Nowadays, transponder keys are standard on almost every car made. They make it harder for anyone to steal your vehicle. Although it’s more expensive than a conventional key, a transponder key is worth the peace of mind it gives you.
If you’ve already used a transponder key - also known as a transponder chip - then you know how easy it is for you to use than a traditional key. These specialized keys are ignition keys that make it effortless to enter and leave your car, since you can unlock the car doors without inserting the car key in the lock mechanism; you can deactivate and activate your car alarm; you can remotely open your trunk; and, with some, you can actually fire up the car remotely.
A transponder key has a chip inside it, which emits a unique signal to your automobile’s computer, a singular frequency that’s aligned to your car only. When the signal is received, the mechanical portion of the key releases the steering lock so you can activate the ignition.
Nevertheless, it happens to the best of us. Challenges with your transponder key can sometimes arise. Here are some things you can do to get out of trouble:
When you purchased your car, you were given two transponder keys. You can retrieve your other transponder key from a friend or family member who has your spare key, which of course will for now get you back on the road. But keep in mind that since your transponder key is aligned with your vehicle, a car thief who finds your key could steal your car. Accordingly, you should get a replacement key now, and reprogram both.
To get your transponder key copied, replaced, and reprogrammed, locate an automotive locksmith technician, or go to your dealership. A locksmith is likely to cost you less than your dealership will charge you. If you are anywhere in Irving, Texas, bring all of your questions and concerns to a trustworthy locksmith company. For instance, the staff automotive locksmith specialists of Locksmith Irving TX offer free consultations, and they’re available to assist you 24/7.
For some vehicles, the transponder key is an all-in-one unit, which includes a fob. It’s also known as a laser-cut key. The shank is a bit thicker, with fewer carved-out grooves. It’s also referred to as a “sidewinder” key, because of the shank’s winding-cut feature. The dealership will probably have to program the laser-cut key’s built-in chip for you.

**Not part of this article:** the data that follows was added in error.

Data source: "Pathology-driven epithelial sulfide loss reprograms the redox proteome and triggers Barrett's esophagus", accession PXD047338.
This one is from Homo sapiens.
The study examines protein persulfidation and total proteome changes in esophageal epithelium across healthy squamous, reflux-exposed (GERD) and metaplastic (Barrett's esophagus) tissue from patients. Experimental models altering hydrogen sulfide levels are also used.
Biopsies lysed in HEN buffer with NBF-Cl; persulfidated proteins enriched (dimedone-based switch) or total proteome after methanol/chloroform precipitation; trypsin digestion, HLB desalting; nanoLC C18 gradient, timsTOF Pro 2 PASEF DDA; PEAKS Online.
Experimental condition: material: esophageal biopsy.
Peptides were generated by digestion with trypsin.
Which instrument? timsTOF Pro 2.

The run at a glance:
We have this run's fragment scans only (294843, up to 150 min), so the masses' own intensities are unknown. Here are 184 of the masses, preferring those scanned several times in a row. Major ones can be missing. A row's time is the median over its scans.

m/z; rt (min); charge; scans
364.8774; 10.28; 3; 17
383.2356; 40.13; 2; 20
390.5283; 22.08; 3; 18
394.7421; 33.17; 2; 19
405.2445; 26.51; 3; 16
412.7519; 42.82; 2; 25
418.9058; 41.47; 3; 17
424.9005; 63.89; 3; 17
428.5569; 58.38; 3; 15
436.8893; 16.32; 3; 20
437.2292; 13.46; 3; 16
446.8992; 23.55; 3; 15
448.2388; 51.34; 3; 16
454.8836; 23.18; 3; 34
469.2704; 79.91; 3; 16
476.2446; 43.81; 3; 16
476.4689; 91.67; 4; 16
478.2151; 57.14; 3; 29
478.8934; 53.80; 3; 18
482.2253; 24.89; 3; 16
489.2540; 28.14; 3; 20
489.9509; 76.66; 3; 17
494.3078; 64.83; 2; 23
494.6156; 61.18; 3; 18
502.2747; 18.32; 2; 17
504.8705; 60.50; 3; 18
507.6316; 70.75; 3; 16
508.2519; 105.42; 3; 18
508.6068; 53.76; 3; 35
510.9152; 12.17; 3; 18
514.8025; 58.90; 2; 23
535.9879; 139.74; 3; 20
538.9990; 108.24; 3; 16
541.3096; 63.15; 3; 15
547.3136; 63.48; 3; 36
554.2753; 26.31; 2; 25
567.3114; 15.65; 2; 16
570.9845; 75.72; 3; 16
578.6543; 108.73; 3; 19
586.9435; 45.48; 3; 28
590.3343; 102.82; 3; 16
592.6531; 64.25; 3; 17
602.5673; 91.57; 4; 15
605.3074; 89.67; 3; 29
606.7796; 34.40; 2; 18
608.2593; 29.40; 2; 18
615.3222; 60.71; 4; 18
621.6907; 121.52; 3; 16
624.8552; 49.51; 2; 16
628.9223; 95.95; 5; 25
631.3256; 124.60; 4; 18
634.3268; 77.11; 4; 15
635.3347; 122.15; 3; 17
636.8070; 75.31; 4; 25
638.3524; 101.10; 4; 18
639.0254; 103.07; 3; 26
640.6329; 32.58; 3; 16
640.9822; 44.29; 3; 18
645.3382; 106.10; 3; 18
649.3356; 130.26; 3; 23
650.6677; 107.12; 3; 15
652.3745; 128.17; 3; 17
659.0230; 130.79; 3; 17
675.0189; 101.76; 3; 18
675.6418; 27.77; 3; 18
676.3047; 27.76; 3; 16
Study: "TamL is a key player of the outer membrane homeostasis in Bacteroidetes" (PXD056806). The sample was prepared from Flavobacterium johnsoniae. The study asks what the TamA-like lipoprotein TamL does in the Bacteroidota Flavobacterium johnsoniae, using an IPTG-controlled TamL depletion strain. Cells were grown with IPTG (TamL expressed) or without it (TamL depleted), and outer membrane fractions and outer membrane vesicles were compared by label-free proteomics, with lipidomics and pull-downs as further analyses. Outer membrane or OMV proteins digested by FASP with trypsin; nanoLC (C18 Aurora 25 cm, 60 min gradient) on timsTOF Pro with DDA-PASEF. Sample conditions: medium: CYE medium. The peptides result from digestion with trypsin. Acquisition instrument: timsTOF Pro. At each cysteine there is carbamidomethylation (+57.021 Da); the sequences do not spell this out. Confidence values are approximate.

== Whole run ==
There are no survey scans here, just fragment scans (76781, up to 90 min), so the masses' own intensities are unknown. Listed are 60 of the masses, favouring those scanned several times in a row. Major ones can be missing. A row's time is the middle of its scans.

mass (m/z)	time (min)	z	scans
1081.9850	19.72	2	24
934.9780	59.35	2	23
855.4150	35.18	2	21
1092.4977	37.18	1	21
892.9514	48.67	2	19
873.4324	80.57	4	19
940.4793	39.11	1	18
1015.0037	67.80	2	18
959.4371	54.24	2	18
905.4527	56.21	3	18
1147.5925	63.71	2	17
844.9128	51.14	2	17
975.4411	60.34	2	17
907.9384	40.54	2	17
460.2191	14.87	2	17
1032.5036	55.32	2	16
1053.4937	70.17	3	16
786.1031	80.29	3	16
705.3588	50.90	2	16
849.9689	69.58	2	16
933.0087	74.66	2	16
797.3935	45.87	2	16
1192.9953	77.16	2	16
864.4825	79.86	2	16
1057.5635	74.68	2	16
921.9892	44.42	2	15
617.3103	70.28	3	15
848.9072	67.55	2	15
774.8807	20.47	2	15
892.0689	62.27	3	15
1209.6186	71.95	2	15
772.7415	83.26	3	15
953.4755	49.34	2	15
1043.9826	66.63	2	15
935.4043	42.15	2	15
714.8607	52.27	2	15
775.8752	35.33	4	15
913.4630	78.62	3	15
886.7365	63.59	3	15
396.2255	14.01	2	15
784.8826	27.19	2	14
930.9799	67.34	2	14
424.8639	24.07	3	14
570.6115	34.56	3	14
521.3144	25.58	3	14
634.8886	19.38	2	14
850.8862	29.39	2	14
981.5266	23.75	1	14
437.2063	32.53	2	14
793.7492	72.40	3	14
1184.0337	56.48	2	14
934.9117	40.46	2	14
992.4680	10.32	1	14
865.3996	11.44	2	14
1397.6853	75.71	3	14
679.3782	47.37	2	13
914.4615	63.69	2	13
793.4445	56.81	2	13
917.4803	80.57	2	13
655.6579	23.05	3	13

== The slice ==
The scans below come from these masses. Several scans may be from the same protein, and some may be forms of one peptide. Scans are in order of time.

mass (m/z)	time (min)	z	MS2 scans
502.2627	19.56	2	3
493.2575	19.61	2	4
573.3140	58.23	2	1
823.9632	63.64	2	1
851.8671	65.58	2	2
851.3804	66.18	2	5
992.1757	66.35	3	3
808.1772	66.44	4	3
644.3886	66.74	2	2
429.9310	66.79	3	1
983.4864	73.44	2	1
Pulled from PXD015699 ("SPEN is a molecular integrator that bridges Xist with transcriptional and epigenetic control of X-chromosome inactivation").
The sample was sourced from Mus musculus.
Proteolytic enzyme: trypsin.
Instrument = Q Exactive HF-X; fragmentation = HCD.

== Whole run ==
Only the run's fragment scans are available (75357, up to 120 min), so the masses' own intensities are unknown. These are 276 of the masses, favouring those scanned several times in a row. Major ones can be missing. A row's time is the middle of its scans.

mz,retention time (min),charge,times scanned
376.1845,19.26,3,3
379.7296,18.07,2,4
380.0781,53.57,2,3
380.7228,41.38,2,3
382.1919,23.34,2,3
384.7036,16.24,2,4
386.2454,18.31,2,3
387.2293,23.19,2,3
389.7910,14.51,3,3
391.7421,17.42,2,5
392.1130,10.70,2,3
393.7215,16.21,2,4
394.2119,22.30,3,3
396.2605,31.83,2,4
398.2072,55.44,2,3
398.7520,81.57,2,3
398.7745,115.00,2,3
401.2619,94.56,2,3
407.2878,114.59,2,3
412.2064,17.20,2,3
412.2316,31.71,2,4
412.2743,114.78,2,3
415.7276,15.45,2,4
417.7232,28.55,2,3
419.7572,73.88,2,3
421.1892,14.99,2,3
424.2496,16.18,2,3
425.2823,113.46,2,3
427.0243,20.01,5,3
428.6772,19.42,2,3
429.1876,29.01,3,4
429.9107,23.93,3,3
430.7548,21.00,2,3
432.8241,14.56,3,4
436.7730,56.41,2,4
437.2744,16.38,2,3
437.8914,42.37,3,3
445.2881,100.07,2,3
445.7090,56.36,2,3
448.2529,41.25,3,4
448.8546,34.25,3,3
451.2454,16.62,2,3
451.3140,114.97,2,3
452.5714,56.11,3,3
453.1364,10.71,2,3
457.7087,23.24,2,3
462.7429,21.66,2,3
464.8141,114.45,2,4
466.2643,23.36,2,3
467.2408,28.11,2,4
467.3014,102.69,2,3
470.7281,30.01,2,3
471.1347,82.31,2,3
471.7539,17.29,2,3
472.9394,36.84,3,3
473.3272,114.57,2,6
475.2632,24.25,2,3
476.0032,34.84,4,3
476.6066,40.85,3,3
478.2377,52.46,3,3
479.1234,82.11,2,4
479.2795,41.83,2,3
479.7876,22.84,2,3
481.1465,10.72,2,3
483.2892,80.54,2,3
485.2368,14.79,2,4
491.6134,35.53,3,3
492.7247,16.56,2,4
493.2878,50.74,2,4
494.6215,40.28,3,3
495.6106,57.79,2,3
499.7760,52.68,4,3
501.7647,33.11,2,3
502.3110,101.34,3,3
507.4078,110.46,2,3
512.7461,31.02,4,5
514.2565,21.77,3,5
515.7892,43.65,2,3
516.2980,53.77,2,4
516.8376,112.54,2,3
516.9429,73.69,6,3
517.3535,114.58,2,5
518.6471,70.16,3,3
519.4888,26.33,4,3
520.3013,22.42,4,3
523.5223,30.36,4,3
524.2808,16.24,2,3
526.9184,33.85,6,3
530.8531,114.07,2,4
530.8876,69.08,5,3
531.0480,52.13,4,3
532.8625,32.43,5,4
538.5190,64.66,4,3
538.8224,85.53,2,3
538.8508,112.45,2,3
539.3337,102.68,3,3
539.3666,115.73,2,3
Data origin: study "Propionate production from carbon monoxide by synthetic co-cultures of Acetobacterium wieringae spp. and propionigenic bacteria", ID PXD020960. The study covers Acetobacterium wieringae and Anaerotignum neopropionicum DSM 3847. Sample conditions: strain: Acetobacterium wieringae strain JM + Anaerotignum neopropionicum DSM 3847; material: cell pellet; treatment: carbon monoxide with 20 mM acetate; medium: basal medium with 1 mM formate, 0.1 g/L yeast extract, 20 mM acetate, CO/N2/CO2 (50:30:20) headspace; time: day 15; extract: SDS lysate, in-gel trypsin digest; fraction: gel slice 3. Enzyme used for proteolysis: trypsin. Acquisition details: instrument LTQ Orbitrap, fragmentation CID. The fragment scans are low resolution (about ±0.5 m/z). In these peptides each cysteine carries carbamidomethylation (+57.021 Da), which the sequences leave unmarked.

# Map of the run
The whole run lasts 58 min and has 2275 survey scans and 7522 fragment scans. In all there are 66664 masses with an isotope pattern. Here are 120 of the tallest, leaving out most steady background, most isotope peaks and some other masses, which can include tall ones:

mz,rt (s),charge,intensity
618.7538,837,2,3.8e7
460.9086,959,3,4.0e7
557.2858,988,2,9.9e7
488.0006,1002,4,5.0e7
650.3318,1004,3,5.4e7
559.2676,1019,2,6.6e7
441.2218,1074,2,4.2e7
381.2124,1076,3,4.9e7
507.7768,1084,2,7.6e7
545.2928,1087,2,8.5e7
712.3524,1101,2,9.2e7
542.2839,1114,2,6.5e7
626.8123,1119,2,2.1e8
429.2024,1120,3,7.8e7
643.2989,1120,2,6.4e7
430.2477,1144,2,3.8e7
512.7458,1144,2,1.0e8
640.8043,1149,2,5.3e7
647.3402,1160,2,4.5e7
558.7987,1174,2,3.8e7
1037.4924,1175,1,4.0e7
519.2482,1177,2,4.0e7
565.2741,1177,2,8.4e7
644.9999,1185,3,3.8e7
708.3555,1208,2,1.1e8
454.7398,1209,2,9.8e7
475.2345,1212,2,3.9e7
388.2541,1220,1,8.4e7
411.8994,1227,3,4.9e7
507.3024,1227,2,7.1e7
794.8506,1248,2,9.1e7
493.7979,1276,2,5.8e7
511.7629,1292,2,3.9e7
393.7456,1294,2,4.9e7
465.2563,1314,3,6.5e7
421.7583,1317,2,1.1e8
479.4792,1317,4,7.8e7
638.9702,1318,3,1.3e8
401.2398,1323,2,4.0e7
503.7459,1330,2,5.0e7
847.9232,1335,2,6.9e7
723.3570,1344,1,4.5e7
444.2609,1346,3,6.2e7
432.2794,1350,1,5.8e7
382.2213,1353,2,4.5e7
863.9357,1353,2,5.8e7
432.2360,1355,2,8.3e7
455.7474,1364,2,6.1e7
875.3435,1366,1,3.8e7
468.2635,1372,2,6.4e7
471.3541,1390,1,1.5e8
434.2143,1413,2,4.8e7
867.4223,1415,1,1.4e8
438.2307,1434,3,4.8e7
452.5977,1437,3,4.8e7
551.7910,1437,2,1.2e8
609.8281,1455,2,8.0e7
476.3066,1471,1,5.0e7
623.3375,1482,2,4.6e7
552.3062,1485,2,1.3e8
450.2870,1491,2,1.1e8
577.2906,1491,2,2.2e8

A switchblade key is a transponder key with a shank that folds into a fob, which pops out when you press a button. A switchblade key has either a basic cut or a laser cut. One benefit to a switchblade key is that you can purchase its parts separately; but if you’ve really permanently lost your key, you’ll have to program both components.
A smart key isn’t a key at all - not in the usual sense. It’s just a fob, which you either insert in the dash, or keep in your purse or pocket. You sit behind the wheel, and simply by pressing a button, you can fire up or kill the engine. A smart key provides outstanding protection because of its rolling security codes. Continually randomizing the right code, it stops a car thief from hacking it with a code grabber. If you have a smart key, your car dealership will replace it.
Losing your car key is a much bigger problem than it was back in the day. With a regular key, you could get a key duplicated inexpensively, at any local hardware store or locksmith company, or even at your dealership. But a transponder key is something else altogether. If you’ve misplaced your transponder key for sure, then it’s expensive to replace. Depending upon your vehicle’s model and make, and on the intricacy of the key’s specific design, the price for replacing your electronic fob will range from somewhat costly to especially expensive. Some dealerships will reprogram the fob at no cost, but most will charge an arm and a leg.
If you have to get your transponder key reprogrammed, depending on your automobile, you may be able to fix it yourself.
The following measures will work well on a good number of American-made cars. But before you spend your money, read the owner's manual, ask your dealership, and/or consult with a reliable local automotive locksmith company to find out if this procedure will be successful on your car:
1. First, put in one of the two functioning keys. Turn the ignition to the “on” position for around 3 seconds (don’t start your car).
2. Now, do the same with your second key.
3. Finally, insert the new third key. Turn it to the “on” position for 3 seconds, and this will program the extra key.